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McKee, James

by James Battle Mckee, 1991

5 Jan. 1844–10 Jan. 1912

An engraving of Dr. James McKee published in 1892. Image from the Internet Archive.James McKee, physician, educator, and Confederate officer, was born in Raleigh, one of four children of William Henry and Susan E. Battle McKee. His father was a prominent medical doctor in Raleigh; his mother, who died when he was eight, was the sister of Judge William H. Battle. James McKee attended the Lovejoy Academy in Raleigh until 1859, then entered The University of North Carolina. He left the university to join the Confederate army and never returned to study there, although the trustees awarded him a B.A. degree in 1911.

In 1861 McKee enlisted as a private in Company D, First Regiment of North Carolina Volunteers, and was mustered out in October. After reenlisting as a lieutenant and serving as a drill master in Confederate instructional camps at Raleigh and Morganton until December 1862, he entered active service and participated in the Battle of Kinston. He then joined the Seventh North Carolina Regiment and remained with it until the end of the Civil War.

Returning to Raleigh after the war, McKee was employed as a special messenger for the National Express and Transportation Company for about a year before he began the study of medicine in his father's office. He entered Bellevue Hospital Medical College in New York in October 1867 and was graduated with an M.D. degree in March 1869. At first McKee practiced in Raleigh with his father but soon established a successful practice of his own. Thereafter he earned the admiration and respect of his acquaintances, both personal and professional.

McKee contributed to the improvement of health care in his community as a member and for a time as president of the Raleigh Medical Academy, as president of the Raleigh Board of Health, as an organizer of the Wake County Medical Society, and as the first superintendent of the Wake County Board of Health. He was secretary of the Medical Society of the State of North Carolina for six years and a delegate to the American Medical Association. In addition, he was an alderman of the city of Raleigh, a surgeon for the Southern Railway Company, and a trustee of Rex Hospital. One of the directors of the state Hospital for the Insane (now Dorothea Dix Hospital) from 1896 to 1901, McKee was in the latter year unanimously elected superintendent of that institution. Under his leadership the hospital's facilities greatly improved, and he remained dedicated to his work there until the end of his life.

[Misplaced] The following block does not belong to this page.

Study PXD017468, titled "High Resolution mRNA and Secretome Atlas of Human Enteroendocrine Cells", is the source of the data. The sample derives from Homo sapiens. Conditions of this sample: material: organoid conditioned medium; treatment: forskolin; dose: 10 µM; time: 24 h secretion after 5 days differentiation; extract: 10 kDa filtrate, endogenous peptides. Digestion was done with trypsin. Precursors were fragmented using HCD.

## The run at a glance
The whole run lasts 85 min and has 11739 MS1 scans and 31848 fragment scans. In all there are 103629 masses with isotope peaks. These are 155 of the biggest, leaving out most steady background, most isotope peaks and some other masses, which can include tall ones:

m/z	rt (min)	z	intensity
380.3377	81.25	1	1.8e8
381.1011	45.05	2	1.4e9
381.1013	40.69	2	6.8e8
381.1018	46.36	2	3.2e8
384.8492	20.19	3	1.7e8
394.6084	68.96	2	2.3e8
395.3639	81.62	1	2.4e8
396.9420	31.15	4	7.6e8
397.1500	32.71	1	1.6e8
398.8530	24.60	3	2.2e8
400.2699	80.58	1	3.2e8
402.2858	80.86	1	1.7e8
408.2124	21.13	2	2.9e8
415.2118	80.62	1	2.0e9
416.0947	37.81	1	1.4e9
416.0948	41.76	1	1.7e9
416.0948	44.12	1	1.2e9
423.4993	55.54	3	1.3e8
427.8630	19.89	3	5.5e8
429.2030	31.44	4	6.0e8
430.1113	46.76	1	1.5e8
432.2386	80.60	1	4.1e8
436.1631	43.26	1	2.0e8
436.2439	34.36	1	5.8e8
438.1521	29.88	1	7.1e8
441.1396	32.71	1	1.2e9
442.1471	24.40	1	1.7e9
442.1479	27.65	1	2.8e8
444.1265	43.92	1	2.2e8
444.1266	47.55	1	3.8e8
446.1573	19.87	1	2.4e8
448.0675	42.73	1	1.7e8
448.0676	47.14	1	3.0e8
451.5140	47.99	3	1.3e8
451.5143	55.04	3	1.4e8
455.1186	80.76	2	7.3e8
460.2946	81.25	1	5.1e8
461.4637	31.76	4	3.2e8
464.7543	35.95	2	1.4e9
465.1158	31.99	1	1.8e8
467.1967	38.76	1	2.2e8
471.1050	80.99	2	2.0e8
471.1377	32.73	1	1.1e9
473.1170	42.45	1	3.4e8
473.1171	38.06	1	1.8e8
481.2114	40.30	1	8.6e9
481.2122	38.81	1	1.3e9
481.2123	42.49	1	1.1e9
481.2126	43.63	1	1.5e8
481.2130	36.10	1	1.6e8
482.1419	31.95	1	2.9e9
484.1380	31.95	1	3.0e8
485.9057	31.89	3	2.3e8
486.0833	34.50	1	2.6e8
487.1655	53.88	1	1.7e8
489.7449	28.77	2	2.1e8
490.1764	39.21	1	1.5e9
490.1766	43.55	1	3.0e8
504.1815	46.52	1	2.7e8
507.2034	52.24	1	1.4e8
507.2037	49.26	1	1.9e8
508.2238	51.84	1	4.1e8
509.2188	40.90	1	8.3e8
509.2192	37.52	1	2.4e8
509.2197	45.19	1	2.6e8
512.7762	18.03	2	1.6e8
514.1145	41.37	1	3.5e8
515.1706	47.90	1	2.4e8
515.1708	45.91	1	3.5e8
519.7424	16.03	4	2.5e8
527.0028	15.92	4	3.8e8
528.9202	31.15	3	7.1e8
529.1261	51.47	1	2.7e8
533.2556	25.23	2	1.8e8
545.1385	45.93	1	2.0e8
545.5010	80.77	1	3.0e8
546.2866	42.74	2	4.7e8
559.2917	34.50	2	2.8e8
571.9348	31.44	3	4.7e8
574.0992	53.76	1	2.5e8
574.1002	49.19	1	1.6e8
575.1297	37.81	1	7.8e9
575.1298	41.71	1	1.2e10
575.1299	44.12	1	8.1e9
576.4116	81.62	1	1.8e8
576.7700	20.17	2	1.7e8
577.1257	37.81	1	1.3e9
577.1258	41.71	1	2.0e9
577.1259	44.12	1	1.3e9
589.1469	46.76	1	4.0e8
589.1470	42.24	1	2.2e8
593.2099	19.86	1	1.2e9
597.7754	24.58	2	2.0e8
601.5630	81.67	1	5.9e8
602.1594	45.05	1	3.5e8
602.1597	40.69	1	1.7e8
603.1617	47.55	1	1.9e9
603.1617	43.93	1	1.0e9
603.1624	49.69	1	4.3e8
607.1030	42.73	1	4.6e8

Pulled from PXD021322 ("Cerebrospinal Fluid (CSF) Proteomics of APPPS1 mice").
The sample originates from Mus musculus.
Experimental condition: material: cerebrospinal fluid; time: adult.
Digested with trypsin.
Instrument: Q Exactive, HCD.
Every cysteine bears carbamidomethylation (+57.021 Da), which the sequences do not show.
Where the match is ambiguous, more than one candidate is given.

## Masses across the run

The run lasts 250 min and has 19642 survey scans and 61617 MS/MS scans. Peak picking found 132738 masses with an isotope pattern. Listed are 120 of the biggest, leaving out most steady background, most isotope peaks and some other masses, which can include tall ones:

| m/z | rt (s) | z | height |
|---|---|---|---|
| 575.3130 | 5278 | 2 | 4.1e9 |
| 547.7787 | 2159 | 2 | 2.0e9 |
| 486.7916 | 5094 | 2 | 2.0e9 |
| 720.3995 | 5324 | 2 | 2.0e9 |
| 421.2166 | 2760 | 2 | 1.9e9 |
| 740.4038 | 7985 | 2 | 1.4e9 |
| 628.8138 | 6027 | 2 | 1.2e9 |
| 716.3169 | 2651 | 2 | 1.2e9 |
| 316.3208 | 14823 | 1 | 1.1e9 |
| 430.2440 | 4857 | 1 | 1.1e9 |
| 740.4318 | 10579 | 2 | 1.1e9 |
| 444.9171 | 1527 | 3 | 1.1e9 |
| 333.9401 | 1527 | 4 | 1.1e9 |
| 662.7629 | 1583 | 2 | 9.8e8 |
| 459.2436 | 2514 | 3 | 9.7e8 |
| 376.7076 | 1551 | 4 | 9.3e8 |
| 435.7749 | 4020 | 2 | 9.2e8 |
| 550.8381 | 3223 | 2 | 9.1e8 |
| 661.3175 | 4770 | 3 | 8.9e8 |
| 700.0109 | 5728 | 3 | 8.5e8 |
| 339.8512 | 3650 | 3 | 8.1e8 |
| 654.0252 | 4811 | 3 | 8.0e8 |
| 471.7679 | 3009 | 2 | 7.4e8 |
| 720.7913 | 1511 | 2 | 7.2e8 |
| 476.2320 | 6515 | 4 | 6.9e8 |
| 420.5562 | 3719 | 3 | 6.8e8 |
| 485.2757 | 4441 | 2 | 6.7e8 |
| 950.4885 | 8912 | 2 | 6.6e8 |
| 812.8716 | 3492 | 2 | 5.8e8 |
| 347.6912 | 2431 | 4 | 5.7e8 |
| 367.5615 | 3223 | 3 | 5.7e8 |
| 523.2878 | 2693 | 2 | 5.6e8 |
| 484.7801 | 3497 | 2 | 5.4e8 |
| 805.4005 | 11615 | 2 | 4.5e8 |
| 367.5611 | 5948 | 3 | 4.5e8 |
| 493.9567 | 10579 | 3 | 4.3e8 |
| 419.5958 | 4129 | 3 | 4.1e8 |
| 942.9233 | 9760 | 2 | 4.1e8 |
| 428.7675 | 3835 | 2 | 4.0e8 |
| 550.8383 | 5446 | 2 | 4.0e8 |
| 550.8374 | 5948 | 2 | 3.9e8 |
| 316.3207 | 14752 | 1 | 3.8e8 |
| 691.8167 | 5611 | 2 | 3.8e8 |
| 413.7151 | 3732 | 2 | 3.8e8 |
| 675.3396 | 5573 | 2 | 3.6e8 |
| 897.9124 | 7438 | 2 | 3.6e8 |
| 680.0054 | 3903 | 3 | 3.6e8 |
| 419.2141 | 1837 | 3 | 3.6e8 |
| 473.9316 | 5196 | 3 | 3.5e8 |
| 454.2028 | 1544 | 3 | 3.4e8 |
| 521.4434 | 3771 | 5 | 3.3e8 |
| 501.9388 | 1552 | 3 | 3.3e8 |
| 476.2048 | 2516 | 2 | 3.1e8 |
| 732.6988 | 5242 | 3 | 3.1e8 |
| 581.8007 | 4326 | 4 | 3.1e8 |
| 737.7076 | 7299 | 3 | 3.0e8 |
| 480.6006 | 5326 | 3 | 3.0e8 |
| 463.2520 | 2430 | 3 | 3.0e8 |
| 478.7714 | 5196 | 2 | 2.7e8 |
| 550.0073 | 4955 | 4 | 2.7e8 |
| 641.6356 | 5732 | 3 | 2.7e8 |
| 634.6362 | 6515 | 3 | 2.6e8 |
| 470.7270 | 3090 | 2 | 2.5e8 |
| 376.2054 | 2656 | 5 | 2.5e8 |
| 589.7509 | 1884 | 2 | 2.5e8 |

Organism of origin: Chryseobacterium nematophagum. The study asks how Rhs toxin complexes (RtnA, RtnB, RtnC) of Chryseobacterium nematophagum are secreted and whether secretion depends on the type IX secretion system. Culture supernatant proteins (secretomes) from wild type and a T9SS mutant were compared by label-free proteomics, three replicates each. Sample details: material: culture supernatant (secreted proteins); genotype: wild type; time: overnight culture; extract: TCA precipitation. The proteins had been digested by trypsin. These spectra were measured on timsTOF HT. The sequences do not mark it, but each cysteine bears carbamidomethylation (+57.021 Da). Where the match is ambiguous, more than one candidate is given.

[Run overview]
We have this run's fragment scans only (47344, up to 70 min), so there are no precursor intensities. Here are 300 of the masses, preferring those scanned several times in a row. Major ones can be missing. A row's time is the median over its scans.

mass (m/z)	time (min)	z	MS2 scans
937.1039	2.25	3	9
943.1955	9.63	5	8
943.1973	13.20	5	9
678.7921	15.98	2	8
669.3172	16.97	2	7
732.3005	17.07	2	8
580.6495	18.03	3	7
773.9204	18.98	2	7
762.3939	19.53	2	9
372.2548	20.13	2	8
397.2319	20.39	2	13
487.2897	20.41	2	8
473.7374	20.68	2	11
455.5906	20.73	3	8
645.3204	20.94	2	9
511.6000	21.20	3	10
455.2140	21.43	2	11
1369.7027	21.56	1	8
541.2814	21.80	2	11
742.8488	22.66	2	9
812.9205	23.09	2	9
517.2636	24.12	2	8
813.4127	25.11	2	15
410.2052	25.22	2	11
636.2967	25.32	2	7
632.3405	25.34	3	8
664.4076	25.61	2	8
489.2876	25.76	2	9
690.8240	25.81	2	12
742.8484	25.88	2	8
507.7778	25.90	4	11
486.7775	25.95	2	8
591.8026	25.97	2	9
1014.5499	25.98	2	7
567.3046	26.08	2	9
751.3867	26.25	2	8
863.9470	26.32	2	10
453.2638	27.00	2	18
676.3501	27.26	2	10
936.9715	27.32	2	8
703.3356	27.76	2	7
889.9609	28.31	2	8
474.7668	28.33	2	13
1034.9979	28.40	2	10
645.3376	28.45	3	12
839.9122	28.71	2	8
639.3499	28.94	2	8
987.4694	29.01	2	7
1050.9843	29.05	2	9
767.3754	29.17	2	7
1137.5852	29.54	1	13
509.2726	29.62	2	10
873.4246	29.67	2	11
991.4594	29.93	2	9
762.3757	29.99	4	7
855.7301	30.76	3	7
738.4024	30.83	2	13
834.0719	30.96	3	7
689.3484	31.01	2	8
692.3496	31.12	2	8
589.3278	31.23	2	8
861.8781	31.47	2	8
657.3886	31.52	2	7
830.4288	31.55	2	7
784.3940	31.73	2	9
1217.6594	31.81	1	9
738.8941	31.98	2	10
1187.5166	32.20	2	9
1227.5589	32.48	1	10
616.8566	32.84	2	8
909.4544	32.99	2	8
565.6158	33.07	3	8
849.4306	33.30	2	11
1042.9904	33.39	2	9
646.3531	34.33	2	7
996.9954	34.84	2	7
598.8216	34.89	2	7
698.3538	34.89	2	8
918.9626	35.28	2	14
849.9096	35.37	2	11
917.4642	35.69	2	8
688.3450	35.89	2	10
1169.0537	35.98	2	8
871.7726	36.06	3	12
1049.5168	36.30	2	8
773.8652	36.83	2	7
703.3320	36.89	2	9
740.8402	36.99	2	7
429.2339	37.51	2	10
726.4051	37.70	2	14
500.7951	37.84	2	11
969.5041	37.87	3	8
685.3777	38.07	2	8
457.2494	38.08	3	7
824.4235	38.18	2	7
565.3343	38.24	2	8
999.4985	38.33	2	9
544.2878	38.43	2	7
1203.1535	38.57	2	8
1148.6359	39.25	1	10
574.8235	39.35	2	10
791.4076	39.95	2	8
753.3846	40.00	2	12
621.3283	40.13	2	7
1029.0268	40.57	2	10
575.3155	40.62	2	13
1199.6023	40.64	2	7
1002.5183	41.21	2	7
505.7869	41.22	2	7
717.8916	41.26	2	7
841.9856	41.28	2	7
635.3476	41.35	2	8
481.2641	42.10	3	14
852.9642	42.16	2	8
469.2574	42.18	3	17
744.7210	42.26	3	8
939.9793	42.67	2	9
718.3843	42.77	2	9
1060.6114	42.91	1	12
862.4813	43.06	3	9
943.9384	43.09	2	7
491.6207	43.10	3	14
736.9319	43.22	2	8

His chief contribution to education was as a pioneer in providing instructional programs in medical science for blacks. This he did as professor of obstetrics and gynecology and dean of the faculty at the state's first four-year medical school, the Leonard Medical School of Shaw University, until failing health forced his retirement; he was emeritus dean of the faculty at the time of his death. McKee was also professor of nervous and mental diseases in the medical department of The University of North Carolina.

An oil portrait of McKee, now privately owned, originally hung in Raleigh's Capital Club, of which he was a founder and president for twenty years. A Democrat, an Odd Fellow, and a member of Christ Episcopal Church, he married, on 30 Sept. 1873, Mildred Sasser, the daughter of John W. and Lucinda Haywood Sasser of Wayne County. The couple had six sons: William Henry, John Sasser, James Battle, Edwin Borden, Lewis Middleton, and Philip Sasser. McKee died in Raleigh and was buried in Oakwood Cemetery.

References:

Cyclopedia of Eminent and Representative Men of the Carolinas of the Nineteenth Century, vol. 2 (1892 [engraving]).

North Carolina Biography, vol. 5 (1919).

Raleigh News and Observer, 11 Jan. 1912.

Transactions of the Medical Society of the State of North Carolina 59 (1912).

Additional Resources:

Prince, Monique. "Summary of the Report of the Board of Directors and Superintendent of the State Hospital, Raleigh, N.C., for the Two Years Ending November 30, 1904." The North Carolina Experience. Documenting the American South, University of North Carolina at Chapel Hill. http://docsouth.unc.edu/nc/statehospital1904/summary.html (accessed September 5, 2013).

Hine, Darlene Clark. "The Anatomy of Failure: Medical Education Reform and the Leonard Medical School of Shaw University, 1882-1920." The Journal of Negro Education 54, no. 4 (Autumn 1985). 512-525. JSTOR.  http://www.jstor.org/stable/2294712 (accessed September 5, 2013).

"Deaths." The Charlotte Medical Journal 65, no. 2 (February 1912). 105. Google Books. http://books.google.com/books?id=na41AQAAMAAJ&pg=PA105#v=twopage&q&f=false (accessed September 5, 2013).

Image Credits:

"Truly Yours, James McKee, M.D." Cyclopedia of eminent and representative men of the Carolinas of the nineteenth century volume 2. Madison, Wis. : Brant & Fuller. 1892. 241. Internet Archive. http://archive.org/stream/cyclopediaofemin02mccr#page/n273/mode/2up (accessed September 5, 2013).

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Copyright notice

This article is from the Dictionary of North Carolina Biography, 6 volumes, edited by William S. Powell. Copyright ©1979-1996 by the University of North Carolina Press. Used by permission of the publisher. For personal use and not for further distribution. Please submit permission requests for other use directly to the publisher.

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